The film's command of action defuses concerns about whether it offers a thorough social critique.
The film finally tips the franchise over from modestly thoughtful stupidity into tedious, loud inanity.
It lays bare that the franchise’s most radical asset is also its most conservative: an overriding emphasis on, above all else, the on-screen family.
For anyone who prefers their assertive homilies to crust over like a syrupy sweet, this loose adaptation of Langston Hughes’s beloved holiday tradition will come on like a dream fulfilled.
Justin Lin strives to approximate something like Ocean’s Eleven for petrosexuals, but testosterone outweighs wit and cleverness at every turn in Chris Morgan’s starched script.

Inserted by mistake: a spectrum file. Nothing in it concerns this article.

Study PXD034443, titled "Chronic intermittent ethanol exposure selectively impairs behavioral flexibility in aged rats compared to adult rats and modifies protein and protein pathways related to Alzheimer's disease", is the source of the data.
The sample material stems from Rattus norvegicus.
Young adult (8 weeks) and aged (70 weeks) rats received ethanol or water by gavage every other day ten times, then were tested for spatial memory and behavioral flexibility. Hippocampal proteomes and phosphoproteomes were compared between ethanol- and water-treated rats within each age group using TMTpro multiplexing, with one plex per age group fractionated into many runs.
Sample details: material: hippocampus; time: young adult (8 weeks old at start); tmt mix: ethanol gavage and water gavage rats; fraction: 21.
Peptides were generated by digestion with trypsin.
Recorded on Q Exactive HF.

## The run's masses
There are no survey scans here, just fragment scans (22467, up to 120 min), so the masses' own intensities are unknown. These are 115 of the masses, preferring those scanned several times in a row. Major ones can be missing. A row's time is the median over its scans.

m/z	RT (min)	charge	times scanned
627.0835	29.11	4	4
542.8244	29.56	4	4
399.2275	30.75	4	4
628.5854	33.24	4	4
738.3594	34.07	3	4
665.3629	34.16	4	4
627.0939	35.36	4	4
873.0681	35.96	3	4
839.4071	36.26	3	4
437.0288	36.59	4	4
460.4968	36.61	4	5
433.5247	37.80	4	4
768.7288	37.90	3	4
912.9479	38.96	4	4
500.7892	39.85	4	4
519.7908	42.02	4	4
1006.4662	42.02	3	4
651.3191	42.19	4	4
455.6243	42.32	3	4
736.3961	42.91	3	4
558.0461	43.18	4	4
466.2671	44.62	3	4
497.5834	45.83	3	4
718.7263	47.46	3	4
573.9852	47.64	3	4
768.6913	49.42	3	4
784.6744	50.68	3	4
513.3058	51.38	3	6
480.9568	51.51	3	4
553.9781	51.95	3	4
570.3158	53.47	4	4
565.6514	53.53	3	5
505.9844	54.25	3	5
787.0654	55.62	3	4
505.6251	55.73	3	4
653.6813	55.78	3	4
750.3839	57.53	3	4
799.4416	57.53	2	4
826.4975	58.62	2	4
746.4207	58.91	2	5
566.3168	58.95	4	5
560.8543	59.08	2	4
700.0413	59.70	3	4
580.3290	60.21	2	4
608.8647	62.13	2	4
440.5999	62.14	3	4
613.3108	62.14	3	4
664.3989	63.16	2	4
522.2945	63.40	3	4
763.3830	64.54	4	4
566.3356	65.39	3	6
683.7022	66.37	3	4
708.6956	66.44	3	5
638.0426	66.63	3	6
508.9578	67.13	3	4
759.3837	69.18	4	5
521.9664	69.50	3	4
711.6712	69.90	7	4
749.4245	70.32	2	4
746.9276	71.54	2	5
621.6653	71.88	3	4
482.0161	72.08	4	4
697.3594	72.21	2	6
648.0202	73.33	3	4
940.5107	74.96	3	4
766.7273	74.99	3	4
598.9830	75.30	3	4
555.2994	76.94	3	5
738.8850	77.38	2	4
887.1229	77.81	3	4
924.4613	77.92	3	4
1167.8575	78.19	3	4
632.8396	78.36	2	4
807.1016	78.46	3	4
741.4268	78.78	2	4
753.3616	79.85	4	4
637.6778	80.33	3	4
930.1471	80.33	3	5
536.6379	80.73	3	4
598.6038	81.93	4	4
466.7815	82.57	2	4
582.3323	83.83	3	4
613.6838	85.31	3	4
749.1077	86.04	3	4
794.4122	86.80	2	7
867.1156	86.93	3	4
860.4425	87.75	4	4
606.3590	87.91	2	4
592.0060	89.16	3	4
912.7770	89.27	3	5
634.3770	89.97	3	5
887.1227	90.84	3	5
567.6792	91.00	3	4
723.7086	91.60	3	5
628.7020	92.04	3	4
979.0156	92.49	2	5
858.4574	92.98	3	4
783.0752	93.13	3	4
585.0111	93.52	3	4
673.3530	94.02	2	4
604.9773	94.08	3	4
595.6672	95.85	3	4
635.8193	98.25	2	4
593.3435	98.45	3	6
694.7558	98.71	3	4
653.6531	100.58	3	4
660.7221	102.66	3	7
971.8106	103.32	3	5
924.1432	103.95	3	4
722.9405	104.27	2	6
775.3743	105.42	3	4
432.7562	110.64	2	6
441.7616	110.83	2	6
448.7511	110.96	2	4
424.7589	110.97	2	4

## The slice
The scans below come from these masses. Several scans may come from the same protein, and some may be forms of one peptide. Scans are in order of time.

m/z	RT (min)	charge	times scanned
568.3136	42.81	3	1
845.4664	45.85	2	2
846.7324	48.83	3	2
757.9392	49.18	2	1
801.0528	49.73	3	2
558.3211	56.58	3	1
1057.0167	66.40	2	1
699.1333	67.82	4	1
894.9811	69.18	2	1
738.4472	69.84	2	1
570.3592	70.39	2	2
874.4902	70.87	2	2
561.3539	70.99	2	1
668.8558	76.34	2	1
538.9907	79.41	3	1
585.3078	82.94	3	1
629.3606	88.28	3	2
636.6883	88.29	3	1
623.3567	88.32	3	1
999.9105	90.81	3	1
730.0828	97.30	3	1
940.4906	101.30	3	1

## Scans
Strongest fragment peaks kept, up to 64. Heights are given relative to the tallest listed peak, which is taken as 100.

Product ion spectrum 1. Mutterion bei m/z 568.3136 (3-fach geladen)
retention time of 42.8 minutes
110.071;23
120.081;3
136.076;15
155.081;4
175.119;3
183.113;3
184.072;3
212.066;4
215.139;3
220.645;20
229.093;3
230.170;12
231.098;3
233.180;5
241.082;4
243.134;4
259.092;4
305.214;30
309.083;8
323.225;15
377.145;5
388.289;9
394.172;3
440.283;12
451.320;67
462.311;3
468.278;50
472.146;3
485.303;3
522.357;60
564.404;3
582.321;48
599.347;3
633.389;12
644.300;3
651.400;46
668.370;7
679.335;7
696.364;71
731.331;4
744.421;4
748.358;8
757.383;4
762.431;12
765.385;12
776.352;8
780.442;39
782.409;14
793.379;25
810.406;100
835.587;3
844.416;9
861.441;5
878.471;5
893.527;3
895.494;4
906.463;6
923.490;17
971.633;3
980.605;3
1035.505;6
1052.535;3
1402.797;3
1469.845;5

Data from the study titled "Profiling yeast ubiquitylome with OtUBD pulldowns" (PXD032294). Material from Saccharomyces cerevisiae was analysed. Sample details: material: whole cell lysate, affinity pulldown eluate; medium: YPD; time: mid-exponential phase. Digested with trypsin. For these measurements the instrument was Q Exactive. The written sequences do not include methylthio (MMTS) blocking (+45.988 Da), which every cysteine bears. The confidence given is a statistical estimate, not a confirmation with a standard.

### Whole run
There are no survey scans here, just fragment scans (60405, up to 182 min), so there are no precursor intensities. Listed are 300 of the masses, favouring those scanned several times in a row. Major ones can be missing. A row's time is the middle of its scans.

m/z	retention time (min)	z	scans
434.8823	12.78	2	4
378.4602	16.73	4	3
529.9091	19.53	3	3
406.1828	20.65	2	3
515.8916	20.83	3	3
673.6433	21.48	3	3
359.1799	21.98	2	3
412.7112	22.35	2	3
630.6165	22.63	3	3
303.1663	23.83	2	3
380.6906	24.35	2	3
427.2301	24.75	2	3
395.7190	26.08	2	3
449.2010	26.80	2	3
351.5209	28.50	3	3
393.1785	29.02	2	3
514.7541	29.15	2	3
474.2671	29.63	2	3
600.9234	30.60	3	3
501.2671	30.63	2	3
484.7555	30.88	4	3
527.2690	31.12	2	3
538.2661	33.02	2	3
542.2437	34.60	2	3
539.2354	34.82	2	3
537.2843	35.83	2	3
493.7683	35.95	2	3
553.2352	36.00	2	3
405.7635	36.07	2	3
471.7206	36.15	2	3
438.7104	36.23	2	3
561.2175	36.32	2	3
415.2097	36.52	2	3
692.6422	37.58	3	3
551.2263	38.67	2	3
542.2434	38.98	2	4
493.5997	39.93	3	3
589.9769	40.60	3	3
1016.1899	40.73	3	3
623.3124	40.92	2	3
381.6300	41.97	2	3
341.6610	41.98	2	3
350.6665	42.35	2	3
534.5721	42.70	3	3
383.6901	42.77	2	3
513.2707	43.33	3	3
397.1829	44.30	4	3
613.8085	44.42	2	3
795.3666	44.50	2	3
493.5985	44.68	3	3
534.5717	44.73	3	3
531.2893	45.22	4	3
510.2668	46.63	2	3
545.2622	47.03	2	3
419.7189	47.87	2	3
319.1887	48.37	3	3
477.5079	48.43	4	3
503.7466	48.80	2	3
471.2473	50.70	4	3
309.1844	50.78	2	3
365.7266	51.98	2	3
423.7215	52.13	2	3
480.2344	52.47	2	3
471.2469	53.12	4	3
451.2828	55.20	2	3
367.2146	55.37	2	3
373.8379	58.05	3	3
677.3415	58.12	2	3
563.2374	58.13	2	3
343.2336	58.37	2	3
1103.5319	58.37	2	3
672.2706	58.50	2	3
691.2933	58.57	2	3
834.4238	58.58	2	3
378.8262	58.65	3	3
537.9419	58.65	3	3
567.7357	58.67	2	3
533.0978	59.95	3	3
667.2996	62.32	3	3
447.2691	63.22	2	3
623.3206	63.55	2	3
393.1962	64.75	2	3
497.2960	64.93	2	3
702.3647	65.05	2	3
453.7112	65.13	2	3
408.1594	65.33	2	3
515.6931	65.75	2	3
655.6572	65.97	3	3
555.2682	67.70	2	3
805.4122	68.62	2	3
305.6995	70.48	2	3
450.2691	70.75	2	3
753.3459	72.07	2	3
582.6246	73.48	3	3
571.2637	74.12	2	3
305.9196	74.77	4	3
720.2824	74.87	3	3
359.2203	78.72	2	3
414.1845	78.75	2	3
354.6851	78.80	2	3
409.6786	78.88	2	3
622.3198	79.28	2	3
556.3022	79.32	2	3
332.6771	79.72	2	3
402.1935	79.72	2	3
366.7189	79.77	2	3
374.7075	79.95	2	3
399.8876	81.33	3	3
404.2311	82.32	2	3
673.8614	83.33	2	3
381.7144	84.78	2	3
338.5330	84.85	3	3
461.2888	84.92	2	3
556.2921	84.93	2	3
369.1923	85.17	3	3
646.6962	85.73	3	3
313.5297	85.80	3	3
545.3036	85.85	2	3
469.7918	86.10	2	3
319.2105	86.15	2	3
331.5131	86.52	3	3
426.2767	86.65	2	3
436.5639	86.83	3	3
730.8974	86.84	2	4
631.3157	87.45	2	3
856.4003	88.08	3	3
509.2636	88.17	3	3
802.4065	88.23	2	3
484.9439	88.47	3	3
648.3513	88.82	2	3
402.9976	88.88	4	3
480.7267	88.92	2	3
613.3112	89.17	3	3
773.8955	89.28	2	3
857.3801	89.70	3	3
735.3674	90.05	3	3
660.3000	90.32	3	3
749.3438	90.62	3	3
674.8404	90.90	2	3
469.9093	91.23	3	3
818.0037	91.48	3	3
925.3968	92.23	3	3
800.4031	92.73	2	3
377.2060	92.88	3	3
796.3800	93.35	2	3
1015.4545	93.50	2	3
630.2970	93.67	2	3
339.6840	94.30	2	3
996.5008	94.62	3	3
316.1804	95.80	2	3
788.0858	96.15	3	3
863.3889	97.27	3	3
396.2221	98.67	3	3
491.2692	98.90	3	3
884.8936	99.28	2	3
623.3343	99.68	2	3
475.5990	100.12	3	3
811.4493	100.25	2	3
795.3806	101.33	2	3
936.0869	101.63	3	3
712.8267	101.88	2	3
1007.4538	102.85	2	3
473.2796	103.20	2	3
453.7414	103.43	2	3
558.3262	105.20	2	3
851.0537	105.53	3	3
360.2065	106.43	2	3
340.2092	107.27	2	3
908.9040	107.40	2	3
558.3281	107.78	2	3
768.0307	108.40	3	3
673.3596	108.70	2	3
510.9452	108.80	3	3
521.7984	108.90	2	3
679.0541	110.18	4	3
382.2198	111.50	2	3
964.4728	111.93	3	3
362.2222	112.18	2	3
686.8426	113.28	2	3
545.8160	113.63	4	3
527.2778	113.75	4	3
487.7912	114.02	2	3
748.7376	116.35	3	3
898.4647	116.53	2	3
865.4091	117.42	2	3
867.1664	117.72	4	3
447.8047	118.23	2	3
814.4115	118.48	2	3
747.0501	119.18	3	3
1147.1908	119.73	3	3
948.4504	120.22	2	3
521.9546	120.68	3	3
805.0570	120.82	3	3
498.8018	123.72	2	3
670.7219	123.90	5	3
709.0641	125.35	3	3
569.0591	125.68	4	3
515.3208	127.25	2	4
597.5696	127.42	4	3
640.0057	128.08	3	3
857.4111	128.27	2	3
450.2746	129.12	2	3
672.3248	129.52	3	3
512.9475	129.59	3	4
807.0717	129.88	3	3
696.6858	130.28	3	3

The filtering aspect of a filmmaker’s strong personality has the redeeming power that committee-obedient, impersonal filmmakers can never hope to acquire.
The tedious Legion teaches us nothing, except that Paul Bettany matches a fetching brunette.
Aside from the sight of a monstrous granny climbing a ceiling on all fours, there’s little genre juice to these lackluster proceedings.
Banal, belligerent, and brain-dead, it ultimately succeeds only at being far less than meets bare-minimum cinematic standards.
The movie is “more than meets the eye”: an elaborate advert for the U.S. military. “Be all that you can be” would have been more honest.
The setup for John Singleton’s latest urban drama is pure western-movie lore.